A funny thing happened after I published my review of Vivian, a collaborative reality series from E!/Snapchat that I stumbled upon one evening when I was unwilling to put my phone down and think about the real world: Its star, 21-year-old modeling scout Vivian Benitez, contacted me. And not to yell at me! She told me she enjoyed what I had written.
What a good sport, I thought. While my review made the case for watching her show, which pulverizes three months of her life down into eight five-minute morsels of episodes, and while I specifically wrote that I loved her, I also called Vivian “mind-numbing” and compared it to junk food. I guess it can be all of those things, and Benitez can be someone who both laughs at herself readily and articulates her worldview with precision. She’s worked at Wilhelmina L.A. since she was 19 (she’s previously worked at Wilhelmina Miami at 17), but she allows that “your worth has nothing to with whether you can be a model or not.” In fact, she admits that nothing she’s doing is of much importance.
At least, she said as much to me Monday morning during a phone interview, which was coordinated by E!. Underlining Benitez’s divisive potential seems to be part of the marketing plan (“She’s steadily getting more popular…. and polarizing,” an E! publicist told me in the interview pitch). Benitez herself seems to reside in a state of disbelief that she’s heading her own eponymous show—on Episode 1 of Vivian she looks squarely into the camera and says, “Can you believe they gave me a show? Me neither. Fuck it.” To me, she referred to the situation she has found herself in as “insane.”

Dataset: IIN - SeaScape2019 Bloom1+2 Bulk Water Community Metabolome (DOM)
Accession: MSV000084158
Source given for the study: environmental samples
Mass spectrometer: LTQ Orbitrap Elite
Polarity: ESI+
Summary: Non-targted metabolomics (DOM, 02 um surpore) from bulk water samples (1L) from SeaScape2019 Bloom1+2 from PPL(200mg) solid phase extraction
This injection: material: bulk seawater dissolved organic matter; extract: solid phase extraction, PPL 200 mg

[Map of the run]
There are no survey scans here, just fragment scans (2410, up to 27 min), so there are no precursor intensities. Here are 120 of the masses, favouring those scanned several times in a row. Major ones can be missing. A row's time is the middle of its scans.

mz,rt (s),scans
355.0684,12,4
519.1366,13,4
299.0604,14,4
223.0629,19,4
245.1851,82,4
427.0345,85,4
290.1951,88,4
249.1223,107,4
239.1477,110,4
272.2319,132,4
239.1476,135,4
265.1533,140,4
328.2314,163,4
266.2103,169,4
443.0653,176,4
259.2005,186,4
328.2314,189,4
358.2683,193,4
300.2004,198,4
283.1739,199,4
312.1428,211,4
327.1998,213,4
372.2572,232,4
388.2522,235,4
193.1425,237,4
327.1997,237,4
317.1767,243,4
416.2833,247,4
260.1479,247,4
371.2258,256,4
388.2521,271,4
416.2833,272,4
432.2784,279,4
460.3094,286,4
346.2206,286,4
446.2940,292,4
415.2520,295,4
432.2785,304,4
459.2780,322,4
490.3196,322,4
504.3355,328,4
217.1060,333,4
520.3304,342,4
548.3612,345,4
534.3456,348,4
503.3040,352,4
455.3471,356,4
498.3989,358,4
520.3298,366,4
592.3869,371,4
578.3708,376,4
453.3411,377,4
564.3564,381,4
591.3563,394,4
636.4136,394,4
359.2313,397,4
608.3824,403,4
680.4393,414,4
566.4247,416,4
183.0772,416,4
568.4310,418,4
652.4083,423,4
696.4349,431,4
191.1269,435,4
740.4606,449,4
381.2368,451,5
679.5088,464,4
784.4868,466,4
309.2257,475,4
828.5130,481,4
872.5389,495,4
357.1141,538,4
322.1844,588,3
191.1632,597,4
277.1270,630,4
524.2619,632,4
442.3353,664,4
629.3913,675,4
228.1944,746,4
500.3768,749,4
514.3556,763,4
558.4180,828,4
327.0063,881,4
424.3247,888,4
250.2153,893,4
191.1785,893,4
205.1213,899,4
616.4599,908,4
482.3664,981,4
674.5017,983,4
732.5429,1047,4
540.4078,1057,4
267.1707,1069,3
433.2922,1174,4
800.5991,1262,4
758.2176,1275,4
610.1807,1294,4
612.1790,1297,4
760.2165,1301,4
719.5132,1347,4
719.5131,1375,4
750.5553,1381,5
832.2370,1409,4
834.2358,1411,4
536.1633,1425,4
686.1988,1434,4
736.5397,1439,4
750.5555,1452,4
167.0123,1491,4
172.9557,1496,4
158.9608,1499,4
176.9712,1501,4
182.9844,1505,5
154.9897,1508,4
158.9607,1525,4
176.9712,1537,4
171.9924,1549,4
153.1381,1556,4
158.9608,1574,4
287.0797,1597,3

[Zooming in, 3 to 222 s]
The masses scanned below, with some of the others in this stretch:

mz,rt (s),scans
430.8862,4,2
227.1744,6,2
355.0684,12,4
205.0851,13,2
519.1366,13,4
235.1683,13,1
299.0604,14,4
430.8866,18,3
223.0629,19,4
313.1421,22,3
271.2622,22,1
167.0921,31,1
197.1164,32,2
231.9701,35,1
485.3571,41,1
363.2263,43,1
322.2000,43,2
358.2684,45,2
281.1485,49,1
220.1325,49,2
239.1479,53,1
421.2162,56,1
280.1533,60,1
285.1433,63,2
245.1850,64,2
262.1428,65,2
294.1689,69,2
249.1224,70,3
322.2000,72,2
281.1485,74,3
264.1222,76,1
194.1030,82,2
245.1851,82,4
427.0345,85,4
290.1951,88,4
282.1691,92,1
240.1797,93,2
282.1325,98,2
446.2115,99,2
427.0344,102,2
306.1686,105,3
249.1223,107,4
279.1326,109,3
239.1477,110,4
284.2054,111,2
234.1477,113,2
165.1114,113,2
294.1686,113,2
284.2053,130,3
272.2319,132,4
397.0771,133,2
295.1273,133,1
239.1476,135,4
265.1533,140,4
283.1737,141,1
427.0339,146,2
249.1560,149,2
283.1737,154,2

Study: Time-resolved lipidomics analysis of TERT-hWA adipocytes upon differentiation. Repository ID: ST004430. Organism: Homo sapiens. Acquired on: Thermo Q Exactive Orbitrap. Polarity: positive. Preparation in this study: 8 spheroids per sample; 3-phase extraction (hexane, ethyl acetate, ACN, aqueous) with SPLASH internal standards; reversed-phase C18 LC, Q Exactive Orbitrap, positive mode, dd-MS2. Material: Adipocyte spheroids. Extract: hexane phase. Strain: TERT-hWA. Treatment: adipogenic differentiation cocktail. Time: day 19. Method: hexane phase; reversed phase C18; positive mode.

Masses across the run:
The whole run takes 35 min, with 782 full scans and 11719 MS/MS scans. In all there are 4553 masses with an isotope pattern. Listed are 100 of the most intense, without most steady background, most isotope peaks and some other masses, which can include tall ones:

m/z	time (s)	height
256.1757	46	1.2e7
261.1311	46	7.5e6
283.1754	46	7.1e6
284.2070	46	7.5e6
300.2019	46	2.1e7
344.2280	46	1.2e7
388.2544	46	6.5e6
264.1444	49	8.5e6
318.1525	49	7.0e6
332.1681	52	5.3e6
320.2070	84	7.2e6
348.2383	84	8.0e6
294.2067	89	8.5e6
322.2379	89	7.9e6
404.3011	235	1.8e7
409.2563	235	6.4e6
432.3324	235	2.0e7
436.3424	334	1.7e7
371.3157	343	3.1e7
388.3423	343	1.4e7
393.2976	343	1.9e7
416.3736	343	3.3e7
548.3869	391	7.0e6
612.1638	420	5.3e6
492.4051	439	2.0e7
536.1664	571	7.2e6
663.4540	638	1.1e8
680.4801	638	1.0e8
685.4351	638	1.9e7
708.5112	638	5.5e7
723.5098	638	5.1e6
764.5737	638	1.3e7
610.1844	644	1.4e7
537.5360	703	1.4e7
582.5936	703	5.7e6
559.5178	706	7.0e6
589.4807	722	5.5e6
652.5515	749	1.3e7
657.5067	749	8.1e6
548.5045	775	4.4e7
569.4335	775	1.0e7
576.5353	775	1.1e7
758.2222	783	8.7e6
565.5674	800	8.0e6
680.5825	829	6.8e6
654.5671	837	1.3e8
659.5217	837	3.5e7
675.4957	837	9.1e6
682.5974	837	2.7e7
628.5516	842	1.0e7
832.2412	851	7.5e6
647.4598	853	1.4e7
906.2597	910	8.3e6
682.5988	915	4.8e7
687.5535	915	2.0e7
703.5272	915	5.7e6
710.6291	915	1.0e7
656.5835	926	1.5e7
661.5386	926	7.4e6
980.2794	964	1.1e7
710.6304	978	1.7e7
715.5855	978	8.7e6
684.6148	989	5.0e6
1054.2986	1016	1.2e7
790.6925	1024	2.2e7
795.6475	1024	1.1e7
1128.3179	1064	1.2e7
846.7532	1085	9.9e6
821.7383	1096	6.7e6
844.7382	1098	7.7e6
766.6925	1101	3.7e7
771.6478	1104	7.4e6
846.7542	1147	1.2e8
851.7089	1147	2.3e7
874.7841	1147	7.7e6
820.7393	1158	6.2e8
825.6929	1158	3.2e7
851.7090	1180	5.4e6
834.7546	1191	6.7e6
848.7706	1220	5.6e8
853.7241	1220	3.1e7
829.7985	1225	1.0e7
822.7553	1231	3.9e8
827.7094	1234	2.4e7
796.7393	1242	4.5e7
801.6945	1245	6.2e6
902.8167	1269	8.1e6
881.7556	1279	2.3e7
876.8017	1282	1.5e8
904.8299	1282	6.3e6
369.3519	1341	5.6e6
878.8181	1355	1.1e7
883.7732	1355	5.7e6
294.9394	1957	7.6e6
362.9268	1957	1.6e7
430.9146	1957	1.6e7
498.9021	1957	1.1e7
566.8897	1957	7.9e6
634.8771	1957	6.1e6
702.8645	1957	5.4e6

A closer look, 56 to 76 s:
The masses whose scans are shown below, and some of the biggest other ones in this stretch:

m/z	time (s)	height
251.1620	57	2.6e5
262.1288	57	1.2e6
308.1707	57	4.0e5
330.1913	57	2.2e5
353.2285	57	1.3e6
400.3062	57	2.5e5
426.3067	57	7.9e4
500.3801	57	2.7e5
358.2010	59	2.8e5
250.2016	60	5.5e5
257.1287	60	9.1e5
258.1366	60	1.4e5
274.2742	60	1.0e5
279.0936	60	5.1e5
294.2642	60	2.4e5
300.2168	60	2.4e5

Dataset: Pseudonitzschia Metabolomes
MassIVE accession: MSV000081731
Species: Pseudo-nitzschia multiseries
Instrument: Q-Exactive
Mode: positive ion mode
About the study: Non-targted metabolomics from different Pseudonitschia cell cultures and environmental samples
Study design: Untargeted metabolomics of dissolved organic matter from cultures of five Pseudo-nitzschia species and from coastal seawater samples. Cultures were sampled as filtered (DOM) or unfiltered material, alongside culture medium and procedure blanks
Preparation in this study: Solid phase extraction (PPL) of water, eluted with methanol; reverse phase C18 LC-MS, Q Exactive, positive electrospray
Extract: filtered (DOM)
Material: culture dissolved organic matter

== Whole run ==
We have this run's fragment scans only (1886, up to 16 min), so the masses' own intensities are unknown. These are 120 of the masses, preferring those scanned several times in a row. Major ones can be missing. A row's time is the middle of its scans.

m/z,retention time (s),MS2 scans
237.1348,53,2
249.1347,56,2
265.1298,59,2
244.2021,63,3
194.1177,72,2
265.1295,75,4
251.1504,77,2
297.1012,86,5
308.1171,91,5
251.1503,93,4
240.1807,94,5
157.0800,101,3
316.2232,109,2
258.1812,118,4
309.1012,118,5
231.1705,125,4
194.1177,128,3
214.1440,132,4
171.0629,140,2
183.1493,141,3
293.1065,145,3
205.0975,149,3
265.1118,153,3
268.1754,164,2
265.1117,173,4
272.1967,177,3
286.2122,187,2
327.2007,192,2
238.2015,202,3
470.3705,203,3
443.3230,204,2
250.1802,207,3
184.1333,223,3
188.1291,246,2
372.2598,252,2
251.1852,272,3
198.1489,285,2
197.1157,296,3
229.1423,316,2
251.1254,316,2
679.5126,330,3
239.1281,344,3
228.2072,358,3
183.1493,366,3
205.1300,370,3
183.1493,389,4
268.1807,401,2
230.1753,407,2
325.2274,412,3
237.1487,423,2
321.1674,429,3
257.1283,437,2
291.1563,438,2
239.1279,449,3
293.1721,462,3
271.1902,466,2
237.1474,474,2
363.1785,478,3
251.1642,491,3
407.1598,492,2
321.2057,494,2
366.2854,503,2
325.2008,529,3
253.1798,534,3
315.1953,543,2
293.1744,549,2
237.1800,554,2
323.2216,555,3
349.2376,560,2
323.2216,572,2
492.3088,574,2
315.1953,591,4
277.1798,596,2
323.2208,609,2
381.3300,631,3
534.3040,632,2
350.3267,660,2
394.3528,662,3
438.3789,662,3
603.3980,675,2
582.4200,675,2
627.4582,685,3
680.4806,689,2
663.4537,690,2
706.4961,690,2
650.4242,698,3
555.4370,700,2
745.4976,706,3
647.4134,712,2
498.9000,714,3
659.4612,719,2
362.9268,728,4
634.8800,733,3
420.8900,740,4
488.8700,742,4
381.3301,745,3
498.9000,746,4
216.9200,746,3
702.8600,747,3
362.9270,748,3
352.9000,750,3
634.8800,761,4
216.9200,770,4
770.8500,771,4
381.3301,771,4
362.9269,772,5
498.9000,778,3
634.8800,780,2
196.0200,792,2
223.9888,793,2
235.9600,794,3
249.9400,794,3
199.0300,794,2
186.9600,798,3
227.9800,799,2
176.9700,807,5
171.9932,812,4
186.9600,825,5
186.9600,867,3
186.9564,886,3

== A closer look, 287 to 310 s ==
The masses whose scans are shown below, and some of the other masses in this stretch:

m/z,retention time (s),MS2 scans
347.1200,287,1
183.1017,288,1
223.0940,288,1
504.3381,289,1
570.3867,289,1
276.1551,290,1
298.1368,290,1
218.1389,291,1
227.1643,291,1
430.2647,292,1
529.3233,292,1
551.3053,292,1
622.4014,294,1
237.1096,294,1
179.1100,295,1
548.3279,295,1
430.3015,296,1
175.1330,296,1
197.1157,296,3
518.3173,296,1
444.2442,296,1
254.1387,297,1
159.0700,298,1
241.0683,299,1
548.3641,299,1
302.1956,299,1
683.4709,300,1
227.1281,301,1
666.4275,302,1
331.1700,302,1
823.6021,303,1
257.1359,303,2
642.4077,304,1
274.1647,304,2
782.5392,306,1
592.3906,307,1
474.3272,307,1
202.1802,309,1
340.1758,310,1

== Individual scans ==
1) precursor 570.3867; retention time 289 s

I took this interview because, why wouldn’t I want to talk to Vivian, my new friend who lives in my pocket (and also Los Angeles)? I enjoyed our conversation as much as I did her show. I thought she was candid, or at least very good at acting like it, and that through self-deprecation she exuded considerable charm. She’s sharp, at any rate. After talking to her, I’m not so convinced that it’s insane that Benitez has this show, in fact. It’s starting to make perfect sense. Below is an edited and condensed transcript of our conversation.